When Dize Does Matter – Bestiarum Vocabulum: Last Of The Earth’s Giants – Design You Trust — Design Daily Since 2007

When Dize Does Matter – Bestiarum Vocabulum: Last Of The Earth’s Giants

Patrick Aryee is a biologist. After studying Cancer Biology at the University of Bristol, Patrick decided to pursue a career in wildlife filmmaking and was an integral crew member for a number of BBC productions. Now, Patrick Aryee’s gets up close and personal with some of the world’s biggest creatures in his new three-part series. Episode one airs on Sky1, Wednesday 13 June, 9pm.

The Amphimachairodus, an early member of the cat family, was 1.3m in length and weighed an estimated 490kg. (Photo by Sky TV/The Guardian)

h/t: theguardian

The ice age giant ground sloth (Megatherium) stood a colossal 5.5m high. Meanwhile the Glyptodon is a prehistoric relative of the modern armadillo – albeit one the size of a VW Beetle. While the terror bird from the Cenozoic era was a truly terrifying 3m high. (Photo by Sky TV/The Guardian)

This giant snake, Titanoboa, lived around 58 to 60 million years ago. (Photo by Sky TV/The Guardian)

The Gigantopithecus Blacki, a giant ape from nine million years ago, was 3m tall. (Photo by Sky TV/The Guardian)

Canis Dirus translates to “fearsome dog” and the creature is also known as a “dire wolf”. It lived in the Late Pleistocene and Early Holocene epochs. (Photo by Sky TV/The Guardian)

This prehistoric sperm whale was 16m long from nose to tail. (Photo by Sky TV/The Guardian)

The D einotherium, a prehistoric relative of the elephant, was 4.1m high. (Photo by Sky TV/The Guardian)

This Megalodon (big tooth) lived between 23 and 2.6m years ago. It is an early relative of the great white shark and palaeontologists believe it was a staggering 20m in length. (Photo by Sky TV/The Guardian)

The A mphimachairodus giganeus and the D inocrcuta gigantea where both 1.3m high with truly fearsome teeth and powerful jaws. (Photo by Sky TV/The Guardian)

This enormous prehistoric relative of the brown bear, Arctotherium angustidens, was the height of a grown man when walking on all four paws. (Photo by Sky TV/The Guardian)

Fossil records indicate that this early lizard, Megalina prisca, was a whopping seven metres in length. (Photo by Sky TV/The Guardian)

[Fancy_Facebook_Comments_Pro width="990"]
If you want more awesome content, subscribe to 'Design You Trust Facebook page. You won't be disappointed.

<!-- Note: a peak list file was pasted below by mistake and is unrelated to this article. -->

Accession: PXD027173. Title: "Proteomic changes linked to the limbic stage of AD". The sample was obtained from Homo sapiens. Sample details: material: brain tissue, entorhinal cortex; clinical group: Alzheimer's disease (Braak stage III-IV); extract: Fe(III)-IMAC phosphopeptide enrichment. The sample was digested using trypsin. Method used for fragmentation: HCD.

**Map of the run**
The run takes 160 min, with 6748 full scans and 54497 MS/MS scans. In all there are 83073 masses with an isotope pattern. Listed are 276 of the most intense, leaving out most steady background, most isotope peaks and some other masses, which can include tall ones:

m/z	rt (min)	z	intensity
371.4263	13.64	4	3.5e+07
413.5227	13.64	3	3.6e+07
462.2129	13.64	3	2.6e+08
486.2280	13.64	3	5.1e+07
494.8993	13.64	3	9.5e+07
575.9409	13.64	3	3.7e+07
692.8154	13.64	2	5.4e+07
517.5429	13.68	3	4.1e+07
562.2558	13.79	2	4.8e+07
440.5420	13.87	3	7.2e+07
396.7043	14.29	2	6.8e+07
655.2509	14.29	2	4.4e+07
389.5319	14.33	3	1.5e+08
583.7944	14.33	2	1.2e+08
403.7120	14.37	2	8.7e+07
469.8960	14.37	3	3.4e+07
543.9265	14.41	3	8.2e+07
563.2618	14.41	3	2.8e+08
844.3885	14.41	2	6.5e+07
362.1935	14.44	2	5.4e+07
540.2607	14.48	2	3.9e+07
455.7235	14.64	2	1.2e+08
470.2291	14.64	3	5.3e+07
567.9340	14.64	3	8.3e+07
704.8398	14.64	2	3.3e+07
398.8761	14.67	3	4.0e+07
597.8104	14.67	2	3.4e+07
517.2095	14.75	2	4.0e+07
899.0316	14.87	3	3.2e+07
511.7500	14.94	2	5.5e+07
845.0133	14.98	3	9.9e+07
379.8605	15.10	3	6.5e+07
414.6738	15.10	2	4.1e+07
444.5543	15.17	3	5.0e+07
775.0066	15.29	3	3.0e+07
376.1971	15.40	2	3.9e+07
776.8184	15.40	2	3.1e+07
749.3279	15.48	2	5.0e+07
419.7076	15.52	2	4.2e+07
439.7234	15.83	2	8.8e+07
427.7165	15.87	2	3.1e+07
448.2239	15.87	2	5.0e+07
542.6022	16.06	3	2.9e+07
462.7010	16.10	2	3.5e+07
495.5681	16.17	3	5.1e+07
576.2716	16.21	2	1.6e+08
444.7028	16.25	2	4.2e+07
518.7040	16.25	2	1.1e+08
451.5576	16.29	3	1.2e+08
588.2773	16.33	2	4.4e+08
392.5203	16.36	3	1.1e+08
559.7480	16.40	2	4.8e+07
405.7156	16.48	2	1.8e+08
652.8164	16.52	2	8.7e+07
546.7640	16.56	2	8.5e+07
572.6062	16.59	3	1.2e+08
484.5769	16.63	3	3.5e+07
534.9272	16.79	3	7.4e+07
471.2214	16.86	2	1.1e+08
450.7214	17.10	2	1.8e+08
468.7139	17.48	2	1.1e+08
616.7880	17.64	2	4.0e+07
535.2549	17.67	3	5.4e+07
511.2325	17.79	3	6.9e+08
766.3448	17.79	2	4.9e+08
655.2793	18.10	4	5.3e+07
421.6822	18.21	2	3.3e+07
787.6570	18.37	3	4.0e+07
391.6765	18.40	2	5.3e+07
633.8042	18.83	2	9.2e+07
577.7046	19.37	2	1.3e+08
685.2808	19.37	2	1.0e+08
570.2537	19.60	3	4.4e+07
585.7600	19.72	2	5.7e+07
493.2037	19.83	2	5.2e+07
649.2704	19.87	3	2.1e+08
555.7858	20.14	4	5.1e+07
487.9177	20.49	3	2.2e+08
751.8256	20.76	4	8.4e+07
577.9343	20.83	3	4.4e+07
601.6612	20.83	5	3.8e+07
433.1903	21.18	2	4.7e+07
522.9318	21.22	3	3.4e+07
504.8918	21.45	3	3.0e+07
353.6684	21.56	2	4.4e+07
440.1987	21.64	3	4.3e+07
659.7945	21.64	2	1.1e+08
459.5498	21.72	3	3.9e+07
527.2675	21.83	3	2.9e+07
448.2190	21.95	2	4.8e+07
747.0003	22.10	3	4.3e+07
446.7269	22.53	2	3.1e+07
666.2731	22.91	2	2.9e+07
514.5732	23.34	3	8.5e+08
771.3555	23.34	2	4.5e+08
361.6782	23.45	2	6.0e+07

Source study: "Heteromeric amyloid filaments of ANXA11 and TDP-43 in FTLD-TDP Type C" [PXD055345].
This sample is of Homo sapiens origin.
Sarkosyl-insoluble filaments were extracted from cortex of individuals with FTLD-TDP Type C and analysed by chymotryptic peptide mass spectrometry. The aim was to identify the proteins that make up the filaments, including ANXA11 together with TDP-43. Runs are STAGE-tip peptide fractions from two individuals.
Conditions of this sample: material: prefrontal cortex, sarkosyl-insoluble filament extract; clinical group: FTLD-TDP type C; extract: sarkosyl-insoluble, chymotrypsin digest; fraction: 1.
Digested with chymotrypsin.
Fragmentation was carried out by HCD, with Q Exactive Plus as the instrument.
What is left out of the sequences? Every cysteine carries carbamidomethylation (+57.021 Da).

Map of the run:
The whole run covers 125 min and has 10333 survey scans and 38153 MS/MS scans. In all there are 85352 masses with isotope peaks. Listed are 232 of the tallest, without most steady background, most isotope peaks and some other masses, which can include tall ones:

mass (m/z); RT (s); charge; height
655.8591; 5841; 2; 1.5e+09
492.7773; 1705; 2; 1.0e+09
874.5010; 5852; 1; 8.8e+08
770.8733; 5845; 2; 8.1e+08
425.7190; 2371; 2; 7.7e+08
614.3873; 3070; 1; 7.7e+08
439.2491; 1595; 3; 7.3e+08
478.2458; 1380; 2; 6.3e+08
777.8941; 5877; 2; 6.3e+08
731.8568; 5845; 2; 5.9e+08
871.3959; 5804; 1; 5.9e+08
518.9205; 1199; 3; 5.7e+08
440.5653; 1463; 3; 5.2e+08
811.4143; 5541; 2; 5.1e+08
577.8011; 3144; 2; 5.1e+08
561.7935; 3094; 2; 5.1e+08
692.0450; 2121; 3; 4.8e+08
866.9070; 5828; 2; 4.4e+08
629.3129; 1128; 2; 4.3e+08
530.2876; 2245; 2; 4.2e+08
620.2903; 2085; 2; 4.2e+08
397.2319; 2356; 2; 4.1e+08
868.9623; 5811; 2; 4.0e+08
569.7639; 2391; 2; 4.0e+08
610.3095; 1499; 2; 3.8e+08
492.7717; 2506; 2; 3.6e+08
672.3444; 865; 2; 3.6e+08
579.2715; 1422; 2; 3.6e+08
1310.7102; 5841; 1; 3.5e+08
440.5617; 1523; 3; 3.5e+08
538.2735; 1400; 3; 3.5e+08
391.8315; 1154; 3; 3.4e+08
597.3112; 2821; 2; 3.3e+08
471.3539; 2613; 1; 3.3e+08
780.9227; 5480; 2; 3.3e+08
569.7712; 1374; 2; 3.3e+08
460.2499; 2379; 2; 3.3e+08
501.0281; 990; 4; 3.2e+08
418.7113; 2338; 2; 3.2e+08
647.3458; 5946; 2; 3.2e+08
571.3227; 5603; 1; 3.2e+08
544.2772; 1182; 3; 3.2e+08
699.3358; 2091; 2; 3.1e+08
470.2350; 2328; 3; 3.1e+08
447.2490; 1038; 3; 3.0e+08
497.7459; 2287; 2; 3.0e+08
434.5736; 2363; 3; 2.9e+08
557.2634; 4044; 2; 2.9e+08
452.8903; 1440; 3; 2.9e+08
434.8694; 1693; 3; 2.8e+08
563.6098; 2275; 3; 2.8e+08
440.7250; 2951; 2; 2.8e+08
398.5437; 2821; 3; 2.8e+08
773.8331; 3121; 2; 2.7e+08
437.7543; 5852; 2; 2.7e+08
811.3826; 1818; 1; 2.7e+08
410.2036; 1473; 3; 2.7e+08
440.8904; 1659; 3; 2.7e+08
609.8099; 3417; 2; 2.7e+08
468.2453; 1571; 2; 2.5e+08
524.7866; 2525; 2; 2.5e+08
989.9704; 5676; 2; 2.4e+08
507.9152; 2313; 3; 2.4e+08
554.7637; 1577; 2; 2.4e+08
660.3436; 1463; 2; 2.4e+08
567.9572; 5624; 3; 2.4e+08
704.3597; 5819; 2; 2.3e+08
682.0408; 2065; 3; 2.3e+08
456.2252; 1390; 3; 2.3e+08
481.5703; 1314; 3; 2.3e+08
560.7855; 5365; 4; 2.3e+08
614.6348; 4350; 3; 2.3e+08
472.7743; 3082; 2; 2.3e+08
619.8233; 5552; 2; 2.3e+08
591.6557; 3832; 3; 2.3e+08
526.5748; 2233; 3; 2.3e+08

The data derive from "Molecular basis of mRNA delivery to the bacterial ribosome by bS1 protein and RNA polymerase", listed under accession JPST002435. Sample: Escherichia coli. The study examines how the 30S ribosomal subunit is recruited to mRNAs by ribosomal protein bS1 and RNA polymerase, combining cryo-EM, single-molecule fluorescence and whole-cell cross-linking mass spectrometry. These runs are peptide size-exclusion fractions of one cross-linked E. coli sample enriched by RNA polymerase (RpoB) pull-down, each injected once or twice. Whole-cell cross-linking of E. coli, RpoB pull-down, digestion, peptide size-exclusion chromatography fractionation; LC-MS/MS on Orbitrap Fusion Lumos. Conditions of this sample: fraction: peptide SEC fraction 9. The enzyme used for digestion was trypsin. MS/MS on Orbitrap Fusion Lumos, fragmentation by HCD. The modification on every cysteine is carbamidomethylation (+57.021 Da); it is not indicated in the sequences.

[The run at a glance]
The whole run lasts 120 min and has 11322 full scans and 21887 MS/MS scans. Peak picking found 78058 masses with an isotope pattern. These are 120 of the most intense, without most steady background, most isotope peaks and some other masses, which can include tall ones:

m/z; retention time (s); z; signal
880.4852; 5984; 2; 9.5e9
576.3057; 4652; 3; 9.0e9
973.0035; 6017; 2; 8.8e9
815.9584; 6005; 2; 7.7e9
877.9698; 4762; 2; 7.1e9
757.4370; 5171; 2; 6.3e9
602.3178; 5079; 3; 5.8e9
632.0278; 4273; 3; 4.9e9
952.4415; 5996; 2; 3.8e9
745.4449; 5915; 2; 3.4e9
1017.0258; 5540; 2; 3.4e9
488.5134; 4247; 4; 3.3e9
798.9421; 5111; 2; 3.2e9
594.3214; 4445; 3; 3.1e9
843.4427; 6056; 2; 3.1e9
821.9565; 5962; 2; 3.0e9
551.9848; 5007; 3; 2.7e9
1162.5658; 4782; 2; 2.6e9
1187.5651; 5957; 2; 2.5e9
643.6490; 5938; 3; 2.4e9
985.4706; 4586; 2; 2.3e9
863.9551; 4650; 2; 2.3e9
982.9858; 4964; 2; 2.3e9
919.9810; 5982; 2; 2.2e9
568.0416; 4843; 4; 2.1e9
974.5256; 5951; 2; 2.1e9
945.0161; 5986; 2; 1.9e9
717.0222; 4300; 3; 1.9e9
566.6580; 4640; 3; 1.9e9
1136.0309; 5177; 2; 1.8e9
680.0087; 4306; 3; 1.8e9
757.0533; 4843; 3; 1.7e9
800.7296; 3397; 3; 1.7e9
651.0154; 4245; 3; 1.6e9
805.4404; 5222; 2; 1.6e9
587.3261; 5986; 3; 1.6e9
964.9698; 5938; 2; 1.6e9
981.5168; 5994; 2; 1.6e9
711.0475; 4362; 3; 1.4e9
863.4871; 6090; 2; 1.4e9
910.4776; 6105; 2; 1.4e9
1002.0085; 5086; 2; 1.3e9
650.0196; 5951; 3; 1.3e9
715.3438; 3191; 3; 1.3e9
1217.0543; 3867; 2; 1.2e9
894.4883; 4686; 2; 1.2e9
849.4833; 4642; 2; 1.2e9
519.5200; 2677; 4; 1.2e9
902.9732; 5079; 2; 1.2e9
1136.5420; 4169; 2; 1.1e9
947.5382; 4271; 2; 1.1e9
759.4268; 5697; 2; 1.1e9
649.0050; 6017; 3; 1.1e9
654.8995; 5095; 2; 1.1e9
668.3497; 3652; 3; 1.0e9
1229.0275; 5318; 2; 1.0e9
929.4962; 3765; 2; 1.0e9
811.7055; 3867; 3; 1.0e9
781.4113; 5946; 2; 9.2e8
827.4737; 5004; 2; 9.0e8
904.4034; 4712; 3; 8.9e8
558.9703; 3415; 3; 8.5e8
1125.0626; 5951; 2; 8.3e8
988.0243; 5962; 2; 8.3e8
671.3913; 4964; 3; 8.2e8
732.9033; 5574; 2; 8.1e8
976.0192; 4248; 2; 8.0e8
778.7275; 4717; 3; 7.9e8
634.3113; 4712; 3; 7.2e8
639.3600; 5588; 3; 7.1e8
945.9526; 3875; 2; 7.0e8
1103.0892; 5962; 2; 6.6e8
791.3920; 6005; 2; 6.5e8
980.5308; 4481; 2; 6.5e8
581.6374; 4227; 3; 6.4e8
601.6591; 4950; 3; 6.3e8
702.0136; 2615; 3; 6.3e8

More Inspiring Stories

The Algonquin Hotel In NYC Has A Kitty Concierge Named Matilda
Cats Wearing Hats Made By his Owner From Their Own Hair
Bear Smells Brownies — And Does Whatever It Takes To Get Some
Buttons and Kitty - Two Baby-Friends
2020 Dog Shaming Calendar Is Here!
Wonderfully Interpretive Paper Collages Depicting Popular Cats And Dogs Of Instagram
Pet Photographer Photographer Fell In Love With Foxes After Taking Their Photos In Her Studio
Artist Imagines The Secret Life Of Wild Animals When No One‘s Watching
Frog Freezes Solid while Searching for a Mate on Icy Norwegian Lake
Deep Sea ‘Aliens’ That Live In Twilight Zone Below The Ocean Captured In Incredible Pictures
Humorous Instagram Account Doodles Adorable Tiny Pug Into Cute Characters
Stunning Vintage Photos Of Pets Wearing Gas Masks During The World War I
Hilarious Photos Of Jumping Cats By Photographer Daniel Gebhart de Koekkoek
Cardboard Cat Forts: The Ultimate DIY Project for Feline Fun
Valais Blacknose Sheep Always Look Like They’re Posing For A Metal Album Cover
These Pics Are Composed Of As Many Pixels As There Are Animals Still Alive In These Species
Three Little Liligers Cavort at Russian Zoo
Artist Martin Bullock Creates Funny Animal Mashups With Photoshop
How an Island Full of Landmines Led to a Thriving Penguin Population
Fashion Blogger Shows Off Adoptable Animals
Realistic Animal Socks Will Make You Look Like You Have Animal Paws
Roaring with Joy
Nobody Has Ever Made A Map Like This Before: Every River Worldwide And Its Ocean Destination
Designed By Nature: Russian Fisherman Posts Terrifying Creatures Of The Deep Sea Again, And People Want Him To Stop